Inflammatory breast cancer is a rare but aggressive form of breast cancer that affects young women more than older women. Because it’s relatively uncommon — it represents less than five percent of all breast cancer cases — people are often confused about what inflammatory breast cancer is and how you can detect it.
As a breast oncologist at Dana-Farber who specializes in inflammatory breast cancer (IBC), I want to share some of the common myths to help you separate fact from fiction about the disease.
FICTION: If there’s no lump, there’s no cancer.
Unlike other types of breast cancer, which are detected with a mass or lump in the breast, inflammatory breast cancer may be present without a lump. Symptoms of inflammatory breast cancer can include:
- Pain or itchiness of the breast
- Redness of the breast
- Swelling or enlargement of the breast
- Swelling of the lymph nodes in the armpit or above/below the collarbone
- Thickening of the skin of the breast or ridged or dimpled skin texture (sometimes called “peau d’orange,” because it looks like the skin of an orange)
FACT: Inflammatory breast cancer is often misdiagnosed as an infection.
Many of the symptoms of inflammatory breast cancer are like the symptoms of an infection called mastitis. This similarity can complicate the diagnosis. Mastitis is treated with antibiotics, but if symptoms don’t improve after a course of antibiotics, ask to have breast imaging. If a diagnosis of breast cancer is confirmed, you should also talk to an oncologist about inflammatory breast cancer.
FICTION: Mammograms are the best detection for inflammatory breast cancer.
Since IBC often does not cause a lump in the breast, an MRI may provide additional information in its diagnosis. Mammograms detect breast lumps, but MRIs can detect other signs of IBC, including skin thickening and structural changes within the breast.
FACT: There are effective treatments for inflammatory breast cancer.
As with many cancers, early detection is important to allow effective treatment. If you are concerned that you may have symptoms, don’t wait. See your doctor.
For IBC, the primary treatment course is chemotherapy, surgery, and radiation. There are also some targeted therapies — trastuzumab (Herceptin), for example, targets the HER2-positive subtype of breast cancer — or immunotherapies, that have been very effective in treating inflammatory breast cancer.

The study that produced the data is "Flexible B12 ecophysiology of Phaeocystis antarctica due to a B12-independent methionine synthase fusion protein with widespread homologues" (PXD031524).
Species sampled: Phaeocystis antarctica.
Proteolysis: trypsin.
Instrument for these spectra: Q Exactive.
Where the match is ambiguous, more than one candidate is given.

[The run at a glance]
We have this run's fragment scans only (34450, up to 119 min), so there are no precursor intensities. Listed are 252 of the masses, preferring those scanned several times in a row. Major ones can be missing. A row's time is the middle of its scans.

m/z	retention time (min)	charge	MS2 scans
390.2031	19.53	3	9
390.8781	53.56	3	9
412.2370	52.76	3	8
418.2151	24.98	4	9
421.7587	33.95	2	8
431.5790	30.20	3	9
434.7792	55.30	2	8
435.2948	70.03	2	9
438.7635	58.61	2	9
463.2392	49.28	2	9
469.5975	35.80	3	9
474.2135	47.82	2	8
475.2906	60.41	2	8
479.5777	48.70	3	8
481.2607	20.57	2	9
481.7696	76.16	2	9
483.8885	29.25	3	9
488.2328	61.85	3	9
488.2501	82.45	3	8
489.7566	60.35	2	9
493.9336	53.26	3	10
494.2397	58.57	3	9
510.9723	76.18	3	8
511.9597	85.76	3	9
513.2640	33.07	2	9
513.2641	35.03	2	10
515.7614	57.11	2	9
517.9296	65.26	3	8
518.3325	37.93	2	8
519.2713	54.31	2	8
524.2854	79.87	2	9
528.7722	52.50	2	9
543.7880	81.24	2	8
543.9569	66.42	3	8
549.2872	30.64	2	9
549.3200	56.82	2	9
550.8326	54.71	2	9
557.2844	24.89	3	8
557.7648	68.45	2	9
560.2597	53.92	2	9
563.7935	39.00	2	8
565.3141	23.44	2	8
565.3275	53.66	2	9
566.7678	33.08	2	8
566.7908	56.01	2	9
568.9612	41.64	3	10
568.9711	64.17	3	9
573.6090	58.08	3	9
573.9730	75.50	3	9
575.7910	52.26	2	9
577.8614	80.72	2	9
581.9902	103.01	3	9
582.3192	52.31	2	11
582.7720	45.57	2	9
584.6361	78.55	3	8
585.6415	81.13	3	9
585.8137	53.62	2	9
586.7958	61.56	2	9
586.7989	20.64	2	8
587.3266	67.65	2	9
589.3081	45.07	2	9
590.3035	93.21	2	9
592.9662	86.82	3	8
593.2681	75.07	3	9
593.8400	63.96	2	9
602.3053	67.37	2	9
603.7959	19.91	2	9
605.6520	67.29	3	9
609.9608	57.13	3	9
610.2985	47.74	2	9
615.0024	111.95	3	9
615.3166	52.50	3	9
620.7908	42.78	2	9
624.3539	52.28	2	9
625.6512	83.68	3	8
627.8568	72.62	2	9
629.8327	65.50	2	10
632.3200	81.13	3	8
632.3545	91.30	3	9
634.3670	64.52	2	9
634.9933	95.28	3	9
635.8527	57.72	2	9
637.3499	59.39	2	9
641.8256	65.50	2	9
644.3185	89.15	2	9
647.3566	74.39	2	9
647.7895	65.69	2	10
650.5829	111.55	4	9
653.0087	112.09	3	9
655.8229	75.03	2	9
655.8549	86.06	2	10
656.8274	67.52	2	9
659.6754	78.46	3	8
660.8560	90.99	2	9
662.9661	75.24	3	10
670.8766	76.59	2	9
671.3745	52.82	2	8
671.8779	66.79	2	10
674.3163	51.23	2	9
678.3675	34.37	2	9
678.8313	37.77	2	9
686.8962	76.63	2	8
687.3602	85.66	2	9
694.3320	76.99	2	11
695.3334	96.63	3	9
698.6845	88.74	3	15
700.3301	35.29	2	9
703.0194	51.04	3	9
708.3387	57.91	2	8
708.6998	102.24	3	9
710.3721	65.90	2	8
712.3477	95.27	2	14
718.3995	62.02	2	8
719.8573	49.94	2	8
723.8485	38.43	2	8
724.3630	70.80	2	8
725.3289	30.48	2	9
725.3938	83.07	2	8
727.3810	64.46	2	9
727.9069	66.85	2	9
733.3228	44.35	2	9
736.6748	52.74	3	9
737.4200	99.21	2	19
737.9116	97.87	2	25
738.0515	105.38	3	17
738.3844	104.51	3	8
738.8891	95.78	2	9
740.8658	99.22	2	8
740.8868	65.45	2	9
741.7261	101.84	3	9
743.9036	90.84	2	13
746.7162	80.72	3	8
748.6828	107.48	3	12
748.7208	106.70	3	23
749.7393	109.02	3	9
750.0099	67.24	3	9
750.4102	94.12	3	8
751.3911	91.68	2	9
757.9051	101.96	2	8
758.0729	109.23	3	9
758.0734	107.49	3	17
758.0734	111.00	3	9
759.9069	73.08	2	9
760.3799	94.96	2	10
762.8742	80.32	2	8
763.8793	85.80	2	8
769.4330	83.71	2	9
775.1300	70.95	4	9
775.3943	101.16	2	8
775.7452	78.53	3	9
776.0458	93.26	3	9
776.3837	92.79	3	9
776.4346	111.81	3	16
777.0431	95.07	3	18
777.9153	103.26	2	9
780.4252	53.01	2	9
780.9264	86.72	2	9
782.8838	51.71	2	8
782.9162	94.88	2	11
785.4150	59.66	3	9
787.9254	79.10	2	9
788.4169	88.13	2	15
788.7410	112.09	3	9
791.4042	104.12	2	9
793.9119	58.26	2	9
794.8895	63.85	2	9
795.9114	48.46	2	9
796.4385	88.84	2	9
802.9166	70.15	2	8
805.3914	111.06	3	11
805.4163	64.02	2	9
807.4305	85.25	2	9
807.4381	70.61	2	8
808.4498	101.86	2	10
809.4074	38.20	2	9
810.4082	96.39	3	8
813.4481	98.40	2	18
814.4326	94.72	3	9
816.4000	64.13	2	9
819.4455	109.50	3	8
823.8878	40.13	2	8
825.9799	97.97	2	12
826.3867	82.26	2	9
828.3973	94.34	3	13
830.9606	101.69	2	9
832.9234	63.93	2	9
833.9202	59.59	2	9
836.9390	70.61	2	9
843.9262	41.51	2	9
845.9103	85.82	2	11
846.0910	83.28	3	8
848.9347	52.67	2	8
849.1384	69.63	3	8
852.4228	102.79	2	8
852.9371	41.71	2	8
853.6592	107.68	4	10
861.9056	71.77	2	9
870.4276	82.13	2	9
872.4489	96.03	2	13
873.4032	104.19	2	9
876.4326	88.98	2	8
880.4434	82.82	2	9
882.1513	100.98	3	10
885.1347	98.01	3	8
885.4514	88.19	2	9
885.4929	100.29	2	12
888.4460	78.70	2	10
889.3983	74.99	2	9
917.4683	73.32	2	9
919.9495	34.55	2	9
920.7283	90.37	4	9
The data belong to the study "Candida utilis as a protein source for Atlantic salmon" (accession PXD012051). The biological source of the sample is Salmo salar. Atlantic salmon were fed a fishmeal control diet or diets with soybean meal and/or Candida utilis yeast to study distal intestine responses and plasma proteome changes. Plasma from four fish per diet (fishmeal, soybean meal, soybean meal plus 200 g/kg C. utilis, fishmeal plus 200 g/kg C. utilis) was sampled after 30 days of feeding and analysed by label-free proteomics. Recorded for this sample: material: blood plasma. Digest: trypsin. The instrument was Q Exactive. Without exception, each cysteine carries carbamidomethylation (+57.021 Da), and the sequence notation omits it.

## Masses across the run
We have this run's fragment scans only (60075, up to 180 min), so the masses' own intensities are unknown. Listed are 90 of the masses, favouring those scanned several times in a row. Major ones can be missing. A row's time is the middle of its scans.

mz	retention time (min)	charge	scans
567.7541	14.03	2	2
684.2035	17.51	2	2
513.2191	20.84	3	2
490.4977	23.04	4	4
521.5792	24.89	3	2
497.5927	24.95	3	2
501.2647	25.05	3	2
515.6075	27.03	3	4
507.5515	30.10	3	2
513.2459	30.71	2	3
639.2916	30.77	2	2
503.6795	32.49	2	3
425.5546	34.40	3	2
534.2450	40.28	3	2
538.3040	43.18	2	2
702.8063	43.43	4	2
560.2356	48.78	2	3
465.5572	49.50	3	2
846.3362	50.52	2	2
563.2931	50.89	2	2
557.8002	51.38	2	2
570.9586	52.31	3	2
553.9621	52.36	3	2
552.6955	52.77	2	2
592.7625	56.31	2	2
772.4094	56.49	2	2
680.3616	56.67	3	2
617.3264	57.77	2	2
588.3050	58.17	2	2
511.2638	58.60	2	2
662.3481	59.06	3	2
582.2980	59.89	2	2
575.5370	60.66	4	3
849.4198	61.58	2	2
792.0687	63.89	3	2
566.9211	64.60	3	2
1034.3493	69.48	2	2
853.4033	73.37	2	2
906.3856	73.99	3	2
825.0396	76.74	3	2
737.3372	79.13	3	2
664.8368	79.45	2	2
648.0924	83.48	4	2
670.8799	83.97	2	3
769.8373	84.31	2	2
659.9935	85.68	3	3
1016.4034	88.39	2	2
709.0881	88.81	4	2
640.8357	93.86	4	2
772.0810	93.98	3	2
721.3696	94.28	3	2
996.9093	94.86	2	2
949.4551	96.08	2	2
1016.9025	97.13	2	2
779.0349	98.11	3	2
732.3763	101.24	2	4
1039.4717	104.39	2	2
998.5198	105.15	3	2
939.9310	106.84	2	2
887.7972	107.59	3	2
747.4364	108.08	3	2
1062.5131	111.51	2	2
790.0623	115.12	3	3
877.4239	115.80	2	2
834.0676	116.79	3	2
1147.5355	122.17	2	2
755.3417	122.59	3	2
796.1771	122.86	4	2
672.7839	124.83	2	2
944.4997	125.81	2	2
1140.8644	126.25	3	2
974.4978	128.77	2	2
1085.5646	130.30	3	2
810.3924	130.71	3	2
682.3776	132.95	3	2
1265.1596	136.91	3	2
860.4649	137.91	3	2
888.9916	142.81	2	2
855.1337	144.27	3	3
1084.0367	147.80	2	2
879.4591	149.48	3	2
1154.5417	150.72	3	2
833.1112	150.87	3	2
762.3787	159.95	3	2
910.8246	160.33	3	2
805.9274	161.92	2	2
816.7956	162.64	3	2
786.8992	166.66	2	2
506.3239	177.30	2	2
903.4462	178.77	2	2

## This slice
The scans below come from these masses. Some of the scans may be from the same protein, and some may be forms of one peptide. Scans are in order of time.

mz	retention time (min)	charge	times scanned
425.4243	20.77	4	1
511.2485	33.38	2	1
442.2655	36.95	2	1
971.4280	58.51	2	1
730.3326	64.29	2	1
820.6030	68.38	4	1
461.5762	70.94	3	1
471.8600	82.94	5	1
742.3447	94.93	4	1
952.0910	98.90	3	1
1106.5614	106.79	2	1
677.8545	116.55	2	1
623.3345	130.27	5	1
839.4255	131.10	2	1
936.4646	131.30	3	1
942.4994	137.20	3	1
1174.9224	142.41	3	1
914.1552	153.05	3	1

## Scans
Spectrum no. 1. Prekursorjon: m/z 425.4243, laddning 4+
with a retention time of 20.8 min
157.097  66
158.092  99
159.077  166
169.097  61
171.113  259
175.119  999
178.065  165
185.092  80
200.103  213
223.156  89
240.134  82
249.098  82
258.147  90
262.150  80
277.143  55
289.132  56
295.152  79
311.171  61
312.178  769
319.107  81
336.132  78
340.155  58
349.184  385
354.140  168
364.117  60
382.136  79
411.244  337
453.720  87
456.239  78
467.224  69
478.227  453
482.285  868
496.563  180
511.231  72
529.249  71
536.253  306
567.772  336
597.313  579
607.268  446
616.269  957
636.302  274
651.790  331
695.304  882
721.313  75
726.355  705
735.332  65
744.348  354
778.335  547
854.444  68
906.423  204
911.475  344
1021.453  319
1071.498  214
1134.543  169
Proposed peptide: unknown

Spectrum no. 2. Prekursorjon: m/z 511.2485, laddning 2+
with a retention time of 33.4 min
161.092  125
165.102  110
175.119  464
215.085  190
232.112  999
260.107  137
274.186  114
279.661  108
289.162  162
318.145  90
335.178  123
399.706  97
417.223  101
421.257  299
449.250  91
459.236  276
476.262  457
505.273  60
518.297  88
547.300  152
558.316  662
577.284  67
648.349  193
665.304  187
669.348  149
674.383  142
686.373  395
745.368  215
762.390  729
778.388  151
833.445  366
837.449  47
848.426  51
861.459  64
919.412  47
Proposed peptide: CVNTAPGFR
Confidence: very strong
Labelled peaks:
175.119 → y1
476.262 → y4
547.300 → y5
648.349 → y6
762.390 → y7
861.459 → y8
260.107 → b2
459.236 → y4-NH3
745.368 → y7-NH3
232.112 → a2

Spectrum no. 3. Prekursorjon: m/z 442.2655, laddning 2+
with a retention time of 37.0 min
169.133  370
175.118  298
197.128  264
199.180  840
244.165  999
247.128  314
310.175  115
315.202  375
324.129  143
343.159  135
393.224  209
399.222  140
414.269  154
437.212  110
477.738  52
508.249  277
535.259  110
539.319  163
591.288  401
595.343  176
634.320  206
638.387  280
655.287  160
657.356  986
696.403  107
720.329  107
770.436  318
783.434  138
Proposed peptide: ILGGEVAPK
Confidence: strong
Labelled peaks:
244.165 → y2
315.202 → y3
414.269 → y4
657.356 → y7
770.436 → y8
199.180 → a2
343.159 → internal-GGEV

Once we get the maximum effect from chemotherapy, the next step is surgery. Unfortunately, inflammatory breast cancer involves the entire breast. It doesn’t just show up as a lump in one part of the breast but involves the lymphatics, which are channels that run around and through the breast. So, the surgery that we need to do is a mastectomy. We then follow up with radiation to take care of any residual cancer that may be in the chest wall or in the lymph node groups.
This combination of treatment — chemotherapy, mastectomy, and radiation therapy — has significantly improved survival, but more work is needed to understand this disease. As we understand more about IBC and its various subtypes (for example HER2-positive, triple negative, and hormone receptor-positive), continuing treatment focused on the breast cancer subtype after radiation can also improve survival.
FICTION: If I have a mastectomy as part of my treatment for inflammatory breast cancer, I can’t have breast reconstruction.
While we recommend that patients wait for six to twelve months before they have breast reconstruction, it is an option for women who have had inflammatory breast cancer.
FICTION: Because inflammatory breast cancer is rare, there is not a lot of focus on research.
There is a great deal of research underway at Dana-Farber’s Inflammatory Breast Cancer Program, one of the biggest in the nation, and we are continuing to deepen our understanding of this rare cancer. For example, a study that I recently co-led found that patients with HER2-positive IBC respond well to therapies targeting the protein — much like patients with HER2-positive non-IBC. This raises the possibility that such patients may be successfully treated with lower doses of highly targeted therapies than now.
It’s one of many important findings as we continue to learn more about what drives IBC and how to treat it. At Dana-Farber, we have researchers who focus on IBC, as well as medical oncologists, radiation oncologists, pathologists, and nursing care staff who specialize in caring for patients with IBC. It is a special environment to provide, and further, IBC treatment.